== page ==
Escape Room Puzzle

A mysterious and deadly outbreak of a new disease has plagued Duke Hospital, reducing patients, doctors, and staff to a zombie-like state. The hospital is now under lock-down, preventing anyone from getting in or out. Your only hope of avoiding the plague is to escape the building and warn the students on campus before it’s too late!

Greg & I building our escape room puzzle

As a fun final project, the 13 BME Design Fellows worked together to create a series of puzzles – an engineering escape room! The project that my friend, Greg, and I designed was a simple device with the clue:

Here’s sugar, ­­spice, and everything nice,

complete the circuit, that’s our advice.

Press play for the code to pass,

I hope you didn’t fail chemistry class!

The trapped students find ingredients scattered throughout room, things like sugar, salt, vinegar, etc. If they fill the gray water well on the side of the device with water, it “completes the circuit.” However, the resistance of water in our well alone is about 180k ohms, not conductive enough to trigger the circuit. Saturating the water with salt lowers the resistance to 20k ohms. Now if the student presses the play button, a Morse code signal is transmitted through the speaker, guiding them to their next puzzle.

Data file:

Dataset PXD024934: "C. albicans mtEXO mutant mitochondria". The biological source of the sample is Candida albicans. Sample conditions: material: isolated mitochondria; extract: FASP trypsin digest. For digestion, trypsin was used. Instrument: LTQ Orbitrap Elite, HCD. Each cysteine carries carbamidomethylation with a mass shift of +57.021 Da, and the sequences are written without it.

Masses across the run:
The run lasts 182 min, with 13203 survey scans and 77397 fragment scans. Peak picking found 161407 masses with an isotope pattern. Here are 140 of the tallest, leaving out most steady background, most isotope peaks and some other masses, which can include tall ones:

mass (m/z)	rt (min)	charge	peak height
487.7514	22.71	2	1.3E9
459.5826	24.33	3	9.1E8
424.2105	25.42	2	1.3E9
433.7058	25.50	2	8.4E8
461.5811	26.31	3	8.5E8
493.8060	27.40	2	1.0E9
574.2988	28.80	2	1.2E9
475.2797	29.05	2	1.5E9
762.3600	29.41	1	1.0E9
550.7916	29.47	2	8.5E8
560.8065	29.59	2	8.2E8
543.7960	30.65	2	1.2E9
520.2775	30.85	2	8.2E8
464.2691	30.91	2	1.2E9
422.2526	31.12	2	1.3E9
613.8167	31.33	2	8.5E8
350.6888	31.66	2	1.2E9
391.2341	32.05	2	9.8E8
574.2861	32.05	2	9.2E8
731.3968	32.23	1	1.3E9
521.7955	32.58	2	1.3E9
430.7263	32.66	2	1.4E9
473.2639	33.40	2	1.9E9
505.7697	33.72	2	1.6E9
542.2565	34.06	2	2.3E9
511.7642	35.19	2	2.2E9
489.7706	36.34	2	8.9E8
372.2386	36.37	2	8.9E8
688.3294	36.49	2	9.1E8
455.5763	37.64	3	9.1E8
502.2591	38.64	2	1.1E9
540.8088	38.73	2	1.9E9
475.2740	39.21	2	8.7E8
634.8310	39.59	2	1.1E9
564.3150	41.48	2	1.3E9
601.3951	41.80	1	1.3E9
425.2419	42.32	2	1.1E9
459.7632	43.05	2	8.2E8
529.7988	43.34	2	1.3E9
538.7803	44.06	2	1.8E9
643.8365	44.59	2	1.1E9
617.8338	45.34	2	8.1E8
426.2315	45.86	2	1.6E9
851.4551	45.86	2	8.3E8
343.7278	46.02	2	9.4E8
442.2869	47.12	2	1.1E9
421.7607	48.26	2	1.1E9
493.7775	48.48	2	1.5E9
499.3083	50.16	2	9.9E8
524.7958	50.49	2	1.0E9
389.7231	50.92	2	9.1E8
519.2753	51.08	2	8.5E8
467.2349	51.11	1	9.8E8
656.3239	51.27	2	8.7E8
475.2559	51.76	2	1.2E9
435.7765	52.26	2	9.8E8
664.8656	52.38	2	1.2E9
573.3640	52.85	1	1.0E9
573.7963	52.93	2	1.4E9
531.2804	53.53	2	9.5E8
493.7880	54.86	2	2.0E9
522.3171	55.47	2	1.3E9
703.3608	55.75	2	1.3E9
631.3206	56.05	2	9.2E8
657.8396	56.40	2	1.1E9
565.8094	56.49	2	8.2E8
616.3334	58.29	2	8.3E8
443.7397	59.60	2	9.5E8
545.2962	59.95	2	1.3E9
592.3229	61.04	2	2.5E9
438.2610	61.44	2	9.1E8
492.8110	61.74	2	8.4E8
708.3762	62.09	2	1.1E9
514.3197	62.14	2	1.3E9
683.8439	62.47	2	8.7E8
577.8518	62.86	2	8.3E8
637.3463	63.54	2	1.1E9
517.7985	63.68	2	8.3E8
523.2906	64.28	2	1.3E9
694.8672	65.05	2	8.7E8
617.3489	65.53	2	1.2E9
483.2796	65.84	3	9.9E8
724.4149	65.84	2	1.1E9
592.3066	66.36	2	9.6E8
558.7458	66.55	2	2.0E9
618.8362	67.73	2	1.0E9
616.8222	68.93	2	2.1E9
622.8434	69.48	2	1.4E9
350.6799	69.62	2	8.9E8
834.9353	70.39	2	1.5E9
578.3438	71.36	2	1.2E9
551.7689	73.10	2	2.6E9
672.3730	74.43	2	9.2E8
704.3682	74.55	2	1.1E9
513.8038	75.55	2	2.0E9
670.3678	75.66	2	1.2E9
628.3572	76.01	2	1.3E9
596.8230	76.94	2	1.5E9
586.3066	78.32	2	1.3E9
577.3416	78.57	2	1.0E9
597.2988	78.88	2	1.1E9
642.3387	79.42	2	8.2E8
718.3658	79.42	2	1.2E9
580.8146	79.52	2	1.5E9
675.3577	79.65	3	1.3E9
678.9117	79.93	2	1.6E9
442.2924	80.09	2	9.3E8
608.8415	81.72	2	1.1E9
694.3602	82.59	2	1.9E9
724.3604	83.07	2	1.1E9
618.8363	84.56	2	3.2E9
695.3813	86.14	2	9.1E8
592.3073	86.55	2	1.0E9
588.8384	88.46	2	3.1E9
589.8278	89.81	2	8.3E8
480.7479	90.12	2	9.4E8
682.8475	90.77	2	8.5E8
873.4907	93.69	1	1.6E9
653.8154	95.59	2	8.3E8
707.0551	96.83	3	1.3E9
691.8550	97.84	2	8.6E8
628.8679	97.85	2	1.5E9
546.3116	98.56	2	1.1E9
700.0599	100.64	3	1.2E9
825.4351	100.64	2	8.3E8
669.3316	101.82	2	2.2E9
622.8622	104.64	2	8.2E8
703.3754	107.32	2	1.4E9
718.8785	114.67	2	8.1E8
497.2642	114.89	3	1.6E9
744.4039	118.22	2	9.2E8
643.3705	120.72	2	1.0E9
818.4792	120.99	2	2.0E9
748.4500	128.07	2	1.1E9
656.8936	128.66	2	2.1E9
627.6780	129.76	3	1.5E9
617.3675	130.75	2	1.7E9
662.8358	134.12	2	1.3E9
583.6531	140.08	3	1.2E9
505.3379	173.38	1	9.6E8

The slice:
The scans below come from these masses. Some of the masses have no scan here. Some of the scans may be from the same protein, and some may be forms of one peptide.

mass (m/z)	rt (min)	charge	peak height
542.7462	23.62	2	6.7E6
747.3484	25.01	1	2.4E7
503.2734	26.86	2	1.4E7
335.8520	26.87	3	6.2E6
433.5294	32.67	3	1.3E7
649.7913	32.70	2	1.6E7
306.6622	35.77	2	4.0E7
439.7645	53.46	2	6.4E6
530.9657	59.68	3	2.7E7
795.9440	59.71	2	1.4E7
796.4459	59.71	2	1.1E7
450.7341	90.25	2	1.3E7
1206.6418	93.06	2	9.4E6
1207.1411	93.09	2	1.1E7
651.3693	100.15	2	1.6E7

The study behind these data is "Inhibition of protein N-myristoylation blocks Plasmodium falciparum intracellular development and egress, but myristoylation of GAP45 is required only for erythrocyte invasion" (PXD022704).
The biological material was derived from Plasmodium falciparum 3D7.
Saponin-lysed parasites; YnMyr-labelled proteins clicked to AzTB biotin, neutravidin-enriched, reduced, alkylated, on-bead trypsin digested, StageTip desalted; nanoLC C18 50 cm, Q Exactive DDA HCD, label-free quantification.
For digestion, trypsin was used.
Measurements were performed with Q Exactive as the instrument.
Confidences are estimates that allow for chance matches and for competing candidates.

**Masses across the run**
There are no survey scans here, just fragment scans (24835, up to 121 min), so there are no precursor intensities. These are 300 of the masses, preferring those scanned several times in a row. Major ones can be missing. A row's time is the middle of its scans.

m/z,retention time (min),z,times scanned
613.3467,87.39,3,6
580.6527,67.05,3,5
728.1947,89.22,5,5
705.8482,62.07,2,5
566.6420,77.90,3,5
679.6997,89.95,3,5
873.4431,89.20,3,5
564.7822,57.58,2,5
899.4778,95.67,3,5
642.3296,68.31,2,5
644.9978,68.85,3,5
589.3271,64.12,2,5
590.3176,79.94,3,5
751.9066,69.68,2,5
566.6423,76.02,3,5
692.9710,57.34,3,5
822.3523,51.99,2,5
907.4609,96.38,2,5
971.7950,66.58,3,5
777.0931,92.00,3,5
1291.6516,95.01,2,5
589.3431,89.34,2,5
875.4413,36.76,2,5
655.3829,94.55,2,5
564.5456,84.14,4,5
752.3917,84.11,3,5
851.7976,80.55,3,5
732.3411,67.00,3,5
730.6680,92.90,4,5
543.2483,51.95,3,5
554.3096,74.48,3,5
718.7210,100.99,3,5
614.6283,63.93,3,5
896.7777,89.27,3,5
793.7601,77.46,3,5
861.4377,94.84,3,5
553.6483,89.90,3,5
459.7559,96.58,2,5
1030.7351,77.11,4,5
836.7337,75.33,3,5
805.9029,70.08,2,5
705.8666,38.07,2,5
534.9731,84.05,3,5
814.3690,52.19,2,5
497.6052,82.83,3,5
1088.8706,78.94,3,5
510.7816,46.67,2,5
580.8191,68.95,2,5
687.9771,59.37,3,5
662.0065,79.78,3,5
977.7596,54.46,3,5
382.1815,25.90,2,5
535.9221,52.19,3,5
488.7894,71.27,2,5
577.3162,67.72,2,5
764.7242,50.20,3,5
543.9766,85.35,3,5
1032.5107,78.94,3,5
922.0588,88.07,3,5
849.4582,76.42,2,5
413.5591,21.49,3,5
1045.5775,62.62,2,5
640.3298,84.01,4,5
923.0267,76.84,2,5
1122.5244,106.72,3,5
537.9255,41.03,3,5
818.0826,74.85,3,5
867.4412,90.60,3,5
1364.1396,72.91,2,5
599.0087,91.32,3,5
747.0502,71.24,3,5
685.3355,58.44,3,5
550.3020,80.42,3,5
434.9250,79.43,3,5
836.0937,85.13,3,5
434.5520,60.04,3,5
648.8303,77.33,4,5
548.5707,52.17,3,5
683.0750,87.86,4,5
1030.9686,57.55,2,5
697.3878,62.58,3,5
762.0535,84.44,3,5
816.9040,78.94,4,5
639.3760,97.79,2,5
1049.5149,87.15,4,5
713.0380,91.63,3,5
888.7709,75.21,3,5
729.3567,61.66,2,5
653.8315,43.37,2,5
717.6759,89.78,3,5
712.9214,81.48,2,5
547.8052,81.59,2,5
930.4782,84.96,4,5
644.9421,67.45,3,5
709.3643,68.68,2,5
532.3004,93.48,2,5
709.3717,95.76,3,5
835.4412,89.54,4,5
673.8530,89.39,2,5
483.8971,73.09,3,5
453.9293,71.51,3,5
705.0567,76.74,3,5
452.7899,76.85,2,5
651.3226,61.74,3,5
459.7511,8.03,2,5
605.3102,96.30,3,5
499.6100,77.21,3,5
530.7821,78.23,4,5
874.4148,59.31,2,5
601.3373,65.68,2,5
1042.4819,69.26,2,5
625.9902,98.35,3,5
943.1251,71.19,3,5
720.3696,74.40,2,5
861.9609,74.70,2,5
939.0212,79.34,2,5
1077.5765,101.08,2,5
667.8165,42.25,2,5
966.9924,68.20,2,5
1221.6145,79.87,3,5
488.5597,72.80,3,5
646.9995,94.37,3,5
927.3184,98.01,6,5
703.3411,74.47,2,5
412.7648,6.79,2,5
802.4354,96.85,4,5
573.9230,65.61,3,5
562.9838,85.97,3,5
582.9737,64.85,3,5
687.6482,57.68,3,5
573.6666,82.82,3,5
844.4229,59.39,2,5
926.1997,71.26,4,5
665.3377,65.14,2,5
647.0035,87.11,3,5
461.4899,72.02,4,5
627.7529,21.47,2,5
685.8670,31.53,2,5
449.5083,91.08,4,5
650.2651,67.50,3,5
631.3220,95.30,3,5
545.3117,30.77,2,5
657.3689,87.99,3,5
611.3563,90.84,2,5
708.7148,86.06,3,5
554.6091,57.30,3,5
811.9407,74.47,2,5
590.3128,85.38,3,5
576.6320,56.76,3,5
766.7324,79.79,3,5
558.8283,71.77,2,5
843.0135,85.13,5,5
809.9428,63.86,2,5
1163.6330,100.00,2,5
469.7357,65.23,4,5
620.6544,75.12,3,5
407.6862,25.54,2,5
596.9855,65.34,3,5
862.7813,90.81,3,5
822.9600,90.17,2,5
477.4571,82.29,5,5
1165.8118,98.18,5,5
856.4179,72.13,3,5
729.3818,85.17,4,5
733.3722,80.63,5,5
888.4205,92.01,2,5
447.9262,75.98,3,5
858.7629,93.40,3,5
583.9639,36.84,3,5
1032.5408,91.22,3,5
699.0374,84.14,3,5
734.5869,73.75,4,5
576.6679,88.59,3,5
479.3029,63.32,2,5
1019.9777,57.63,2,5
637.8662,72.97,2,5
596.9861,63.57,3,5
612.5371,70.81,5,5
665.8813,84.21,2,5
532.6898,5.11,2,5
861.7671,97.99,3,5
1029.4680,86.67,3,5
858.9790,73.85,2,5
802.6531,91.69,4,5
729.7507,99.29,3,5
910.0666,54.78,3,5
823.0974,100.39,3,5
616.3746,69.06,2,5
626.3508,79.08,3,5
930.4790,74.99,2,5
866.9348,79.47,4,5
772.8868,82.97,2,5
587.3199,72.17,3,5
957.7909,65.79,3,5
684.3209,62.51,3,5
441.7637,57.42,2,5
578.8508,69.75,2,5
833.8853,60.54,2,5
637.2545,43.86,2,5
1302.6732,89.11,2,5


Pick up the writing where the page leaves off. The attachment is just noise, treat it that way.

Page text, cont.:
Our Morse code puzzle. It’s designed to look like a piano, with the inspiration being creepy-haunted-house-piano-that-makes-noises.

We printed the components using a 3D printer. Inside the device is some basic circuitry powered by a 9V battery and logically controlled with an Arduino microprocessor. The 9V battery has a switch to power the operation of the Arduino. The Arduino is coded to detect when the resistance of the salt water is sufficient. Pressing a play button outputs a sound to a speaker, where the Morse code message is stored on a mini MircoSD card.

Some of the other escape room projects my classmates made included things like detecting the correct ECG signal from “zombies” vs “normal humans,” Fourier Transform matching puzzles, building a magnetic catch-release cabinet, and MATLAB coding.